¿Sí Se Puede? Yes, You Did!
Bocadillos serves solid sammies
It was a lunch I had first, a little early in the day to beat the noon rush. There was no line, but a mellow bustle of hungry folks grew as our order was made. Still, like our land of mañana, it was relaxing and stress-free, with the food arriving quickly. And while it seems not all the offerings mentioned online are always available, I had no trouble finding several sandwiches to try. The 505 Philly ($9.50) was a salty, smoky bite, hot and juicy sliced beefsteak in Bocadillos’ own version of the sandwich that (rumor has it) has fed Philadelphia since the ’30s. The house-made queso, green chile, and blend of bell pepper and mushrooms is plenty—but I would’ve taken grilled onions too. The Cubano ($8.50) had both the sweet and hot of the chile sauce, the crunch of bacon and melted Muenster married with that luscious, sugar-roasted pork. Pickles and raw red onion added a tangy snap to each bite, making the Cubano my front-runner for best sandwich … until I tried the 505 Filthy ($8.50). The Filthy managed the perfect balance of house-made sauce, fresh veggies and the thin-sliced love of the chicken breast, salty bacon and the warm, bright heat of the green chile. The sandwiches all come on the same style whole wheat bun—an airy soft-crust with a touch of salt. It soaks up all the juices from the slow-roasted proteins perfectly, while staying sturdy enough to set the sandwich down between bites. And you’ll have to, because the portions are generous.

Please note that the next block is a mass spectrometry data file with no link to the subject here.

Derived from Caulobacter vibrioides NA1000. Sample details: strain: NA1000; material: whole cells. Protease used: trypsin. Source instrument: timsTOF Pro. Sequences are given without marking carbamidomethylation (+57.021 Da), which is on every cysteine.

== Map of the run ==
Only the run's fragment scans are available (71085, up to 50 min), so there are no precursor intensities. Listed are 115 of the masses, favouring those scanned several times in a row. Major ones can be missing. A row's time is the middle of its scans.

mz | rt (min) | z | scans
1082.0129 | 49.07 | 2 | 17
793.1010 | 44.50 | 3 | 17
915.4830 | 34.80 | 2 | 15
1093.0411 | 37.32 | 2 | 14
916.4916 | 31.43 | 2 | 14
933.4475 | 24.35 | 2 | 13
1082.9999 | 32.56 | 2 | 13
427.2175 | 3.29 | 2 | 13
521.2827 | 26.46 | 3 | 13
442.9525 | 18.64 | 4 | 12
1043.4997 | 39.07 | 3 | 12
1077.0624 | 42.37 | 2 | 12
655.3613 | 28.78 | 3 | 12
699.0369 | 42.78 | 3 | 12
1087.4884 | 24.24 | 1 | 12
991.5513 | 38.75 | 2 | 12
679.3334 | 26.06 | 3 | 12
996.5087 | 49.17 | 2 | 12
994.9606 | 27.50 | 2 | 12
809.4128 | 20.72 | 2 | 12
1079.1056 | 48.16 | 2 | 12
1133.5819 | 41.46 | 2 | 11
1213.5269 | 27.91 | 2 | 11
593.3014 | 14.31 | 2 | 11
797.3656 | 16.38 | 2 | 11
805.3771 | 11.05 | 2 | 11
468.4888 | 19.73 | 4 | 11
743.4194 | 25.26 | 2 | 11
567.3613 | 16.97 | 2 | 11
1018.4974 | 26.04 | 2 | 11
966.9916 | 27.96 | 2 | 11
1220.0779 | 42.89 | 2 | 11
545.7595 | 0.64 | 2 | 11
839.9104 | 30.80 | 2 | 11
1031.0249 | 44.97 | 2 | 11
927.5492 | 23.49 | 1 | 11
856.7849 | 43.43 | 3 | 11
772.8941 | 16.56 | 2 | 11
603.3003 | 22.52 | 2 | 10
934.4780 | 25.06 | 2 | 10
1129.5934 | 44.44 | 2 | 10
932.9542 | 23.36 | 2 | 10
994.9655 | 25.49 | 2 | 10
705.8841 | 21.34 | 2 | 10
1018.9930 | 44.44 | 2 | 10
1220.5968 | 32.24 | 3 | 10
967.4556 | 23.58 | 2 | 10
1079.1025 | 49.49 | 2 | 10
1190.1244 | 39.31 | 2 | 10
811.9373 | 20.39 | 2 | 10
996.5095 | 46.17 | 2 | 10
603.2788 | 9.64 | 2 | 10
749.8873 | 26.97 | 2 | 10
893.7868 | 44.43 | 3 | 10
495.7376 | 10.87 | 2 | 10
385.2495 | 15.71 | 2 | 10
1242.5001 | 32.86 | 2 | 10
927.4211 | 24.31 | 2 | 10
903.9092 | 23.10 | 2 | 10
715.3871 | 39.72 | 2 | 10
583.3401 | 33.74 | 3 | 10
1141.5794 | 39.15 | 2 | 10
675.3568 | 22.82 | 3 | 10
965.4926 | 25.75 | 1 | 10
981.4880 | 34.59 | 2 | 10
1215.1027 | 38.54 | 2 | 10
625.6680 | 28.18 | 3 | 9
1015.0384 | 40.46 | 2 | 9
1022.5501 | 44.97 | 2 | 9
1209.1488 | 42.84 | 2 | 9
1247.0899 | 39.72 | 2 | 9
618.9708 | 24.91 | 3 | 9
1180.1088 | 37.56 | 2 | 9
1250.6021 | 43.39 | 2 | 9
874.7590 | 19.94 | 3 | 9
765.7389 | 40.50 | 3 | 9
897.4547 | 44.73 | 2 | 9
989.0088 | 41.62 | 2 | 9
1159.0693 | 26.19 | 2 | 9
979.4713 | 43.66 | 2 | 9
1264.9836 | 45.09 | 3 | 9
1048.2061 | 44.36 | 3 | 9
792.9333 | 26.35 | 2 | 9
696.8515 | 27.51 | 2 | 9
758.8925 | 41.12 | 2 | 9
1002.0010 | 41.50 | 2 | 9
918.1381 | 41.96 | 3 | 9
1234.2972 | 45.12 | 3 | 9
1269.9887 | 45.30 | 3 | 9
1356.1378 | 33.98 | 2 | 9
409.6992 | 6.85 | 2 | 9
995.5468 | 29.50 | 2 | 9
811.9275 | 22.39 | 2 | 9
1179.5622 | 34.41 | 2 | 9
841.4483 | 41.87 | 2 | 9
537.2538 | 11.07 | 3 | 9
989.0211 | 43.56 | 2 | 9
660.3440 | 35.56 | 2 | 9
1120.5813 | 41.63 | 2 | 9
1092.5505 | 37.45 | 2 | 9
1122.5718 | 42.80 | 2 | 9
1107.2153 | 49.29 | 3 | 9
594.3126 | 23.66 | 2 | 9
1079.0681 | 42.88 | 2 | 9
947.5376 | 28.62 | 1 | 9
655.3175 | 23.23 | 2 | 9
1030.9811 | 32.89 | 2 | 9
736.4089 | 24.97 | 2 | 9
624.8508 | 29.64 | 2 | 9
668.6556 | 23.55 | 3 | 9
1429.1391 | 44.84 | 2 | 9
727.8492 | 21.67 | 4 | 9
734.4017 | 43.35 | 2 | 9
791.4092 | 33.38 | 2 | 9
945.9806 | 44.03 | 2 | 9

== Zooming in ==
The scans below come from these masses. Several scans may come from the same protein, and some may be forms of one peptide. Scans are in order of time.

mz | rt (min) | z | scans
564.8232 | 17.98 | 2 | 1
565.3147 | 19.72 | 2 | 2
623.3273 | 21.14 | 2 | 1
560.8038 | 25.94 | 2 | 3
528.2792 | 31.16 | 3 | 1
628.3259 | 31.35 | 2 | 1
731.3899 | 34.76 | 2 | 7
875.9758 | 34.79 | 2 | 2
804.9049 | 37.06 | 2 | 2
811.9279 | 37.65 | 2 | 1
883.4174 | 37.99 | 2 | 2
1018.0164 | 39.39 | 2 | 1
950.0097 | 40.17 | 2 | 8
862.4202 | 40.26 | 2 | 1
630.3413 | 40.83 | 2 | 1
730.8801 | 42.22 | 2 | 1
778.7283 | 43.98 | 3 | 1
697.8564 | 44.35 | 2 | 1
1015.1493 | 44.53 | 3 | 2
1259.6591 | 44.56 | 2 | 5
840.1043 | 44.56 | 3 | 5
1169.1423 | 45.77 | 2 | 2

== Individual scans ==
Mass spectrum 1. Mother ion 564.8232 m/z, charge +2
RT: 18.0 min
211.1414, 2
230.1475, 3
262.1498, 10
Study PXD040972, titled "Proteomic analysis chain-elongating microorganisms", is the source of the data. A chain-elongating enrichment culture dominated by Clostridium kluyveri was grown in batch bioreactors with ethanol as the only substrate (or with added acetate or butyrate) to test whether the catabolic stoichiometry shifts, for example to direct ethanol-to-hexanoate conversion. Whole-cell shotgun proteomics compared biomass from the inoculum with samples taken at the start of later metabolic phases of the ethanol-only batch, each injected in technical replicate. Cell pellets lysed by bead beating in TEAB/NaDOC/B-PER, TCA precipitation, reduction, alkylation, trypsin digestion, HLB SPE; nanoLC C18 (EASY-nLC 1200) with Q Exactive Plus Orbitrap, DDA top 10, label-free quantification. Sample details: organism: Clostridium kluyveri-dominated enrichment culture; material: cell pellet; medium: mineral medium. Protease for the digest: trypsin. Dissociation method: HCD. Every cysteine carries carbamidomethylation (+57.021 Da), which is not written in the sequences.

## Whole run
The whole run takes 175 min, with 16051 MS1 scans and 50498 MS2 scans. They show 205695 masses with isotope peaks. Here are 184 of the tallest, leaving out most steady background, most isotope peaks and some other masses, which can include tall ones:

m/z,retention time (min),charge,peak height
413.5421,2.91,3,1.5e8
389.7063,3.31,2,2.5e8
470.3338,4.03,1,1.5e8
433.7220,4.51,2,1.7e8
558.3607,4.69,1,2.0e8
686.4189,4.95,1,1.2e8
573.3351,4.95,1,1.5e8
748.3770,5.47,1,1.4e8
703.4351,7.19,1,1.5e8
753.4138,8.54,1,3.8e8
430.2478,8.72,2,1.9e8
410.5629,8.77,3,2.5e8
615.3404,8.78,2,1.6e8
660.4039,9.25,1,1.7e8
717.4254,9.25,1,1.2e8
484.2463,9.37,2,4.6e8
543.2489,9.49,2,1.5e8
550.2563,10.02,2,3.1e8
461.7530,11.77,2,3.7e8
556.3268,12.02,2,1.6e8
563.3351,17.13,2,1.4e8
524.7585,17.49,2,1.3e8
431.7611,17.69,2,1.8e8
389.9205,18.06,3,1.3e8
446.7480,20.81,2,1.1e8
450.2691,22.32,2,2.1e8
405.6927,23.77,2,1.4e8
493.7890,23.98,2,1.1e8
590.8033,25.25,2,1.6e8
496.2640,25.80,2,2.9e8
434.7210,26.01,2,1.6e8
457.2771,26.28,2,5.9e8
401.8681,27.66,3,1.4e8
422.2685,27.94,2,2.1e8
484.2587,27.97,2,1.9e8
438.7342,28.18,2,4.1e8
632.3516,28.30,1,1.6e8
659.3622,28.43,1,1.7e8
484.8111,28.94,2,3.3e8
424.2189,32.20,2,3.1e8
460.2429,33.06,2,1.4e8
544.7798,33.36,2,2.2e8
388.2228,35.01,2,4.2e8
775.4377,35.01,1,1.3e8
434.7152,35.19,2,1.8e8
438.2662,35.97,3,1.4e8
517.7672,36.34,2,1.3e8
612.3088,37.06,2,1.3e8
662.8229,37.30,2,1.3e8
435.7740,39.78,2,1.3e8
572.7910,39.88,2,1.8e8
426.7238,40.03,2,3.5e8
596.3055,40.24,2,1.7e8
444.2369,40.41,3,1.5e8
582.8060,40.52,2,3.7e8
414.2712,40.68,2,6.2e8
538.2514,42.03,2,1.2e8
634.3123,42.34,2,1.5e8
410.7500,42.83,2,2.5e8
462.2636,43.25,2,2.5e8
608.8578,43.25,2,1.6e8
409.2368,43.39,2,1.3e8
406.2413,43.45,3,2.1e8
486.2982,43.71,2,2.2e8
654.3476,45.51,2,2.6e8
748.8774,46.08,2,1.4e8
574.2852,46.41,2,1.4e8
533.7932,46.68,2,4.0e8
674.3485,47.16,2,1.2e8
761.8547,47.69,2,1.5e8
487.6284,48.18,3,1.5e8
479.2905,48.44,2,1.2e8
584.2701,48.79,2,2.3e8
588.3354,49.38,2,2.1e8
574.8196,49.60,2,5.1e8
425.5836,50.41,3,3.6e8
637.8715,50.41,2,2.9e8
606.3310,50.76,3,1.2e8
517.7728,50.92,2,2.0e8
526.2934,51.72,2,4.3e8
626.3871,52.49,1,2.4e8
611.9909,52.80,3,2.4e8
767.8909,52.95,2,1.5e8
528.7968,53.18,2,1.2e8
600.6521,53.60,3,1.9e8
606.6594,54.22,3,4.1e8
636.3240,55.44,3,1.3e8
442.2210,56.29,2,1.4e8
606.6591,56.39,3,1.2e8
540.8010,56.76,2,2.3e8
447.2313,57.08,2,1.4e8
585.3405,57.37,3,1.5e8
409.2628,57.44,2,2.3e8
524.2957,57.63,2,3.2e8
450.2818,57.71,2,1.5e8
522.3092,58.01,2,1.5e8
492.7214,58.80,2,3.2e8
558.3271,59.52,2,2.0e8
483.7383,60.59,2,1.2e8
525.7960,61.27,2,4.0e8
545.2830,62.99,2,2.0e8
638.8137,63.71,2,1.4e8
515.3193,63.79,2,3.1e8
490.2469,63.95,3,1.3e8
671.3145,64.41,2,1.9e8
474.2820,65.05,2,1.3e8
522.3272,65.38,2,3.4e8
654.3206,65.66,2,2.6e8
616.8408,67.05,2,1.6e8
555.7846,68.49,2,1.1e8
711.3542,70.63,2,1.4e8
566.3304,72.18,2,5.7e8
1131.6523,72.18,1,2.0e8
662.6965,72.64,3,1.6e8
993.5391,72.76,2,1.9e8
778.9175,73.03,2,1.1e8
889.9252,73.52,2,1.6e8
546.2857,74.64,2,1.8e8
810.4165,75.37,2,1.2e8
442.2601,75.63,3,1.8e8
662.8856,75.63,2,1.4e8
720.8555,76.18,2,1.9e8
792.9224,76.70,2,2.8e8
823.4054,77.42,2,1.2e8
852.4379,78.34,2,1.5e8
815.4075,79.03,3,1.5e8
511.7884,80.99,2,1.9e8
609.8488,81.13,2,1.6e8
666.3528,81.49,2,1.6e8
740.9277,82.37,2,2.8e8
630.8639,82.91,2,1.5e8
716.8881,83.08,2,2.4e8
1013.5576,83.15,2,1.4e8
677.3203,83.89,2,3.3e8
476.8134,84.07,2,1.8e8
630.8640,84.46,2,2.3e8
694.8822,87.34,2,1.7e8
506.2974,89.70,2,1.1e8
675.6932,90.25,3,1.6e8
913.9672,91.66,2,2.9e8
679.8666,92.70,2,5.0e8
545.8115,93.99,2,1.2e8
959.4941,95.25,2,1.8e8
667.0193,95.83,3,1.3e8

So, in answer to the staff t-shirt’s “Sí, se puede,” I offer a resounding “Yes, you did.”
For breakfast, I went with the New Mexico standard—the breakfast burrito, opting to try a couple. The first, the Duke City Hash burrito ($5.50), was anything but your typical offering. Wrapped in that giant tortilla were some pickled bell peppers, potato, cheese, green chile and eggs—with the slow-roasted corned beef that typically makes its way into the lunch Reuben. As expected, it was juicy and tender corned beef and, despite not seeming to at first, made perfect sense when all put together. If I order it again, I’ll take some extra chile to ramp it up—but it was a fine and filling bite. The Burque burrito ($4.25), while more traditional, was anything but dull. I went with chorizo and green chile, which I’m sure I don’t have to tell you, is the ideal complement to the potatoes, cheddar and eggs of burritos the city over. The giant, silky and deliciously smoky blend was a mighty sturdy start to the day that’ll warm your inner hearth.
200 Lomas Blvd NW Ste 110
Hours: Mon-Fri: 8am-3pm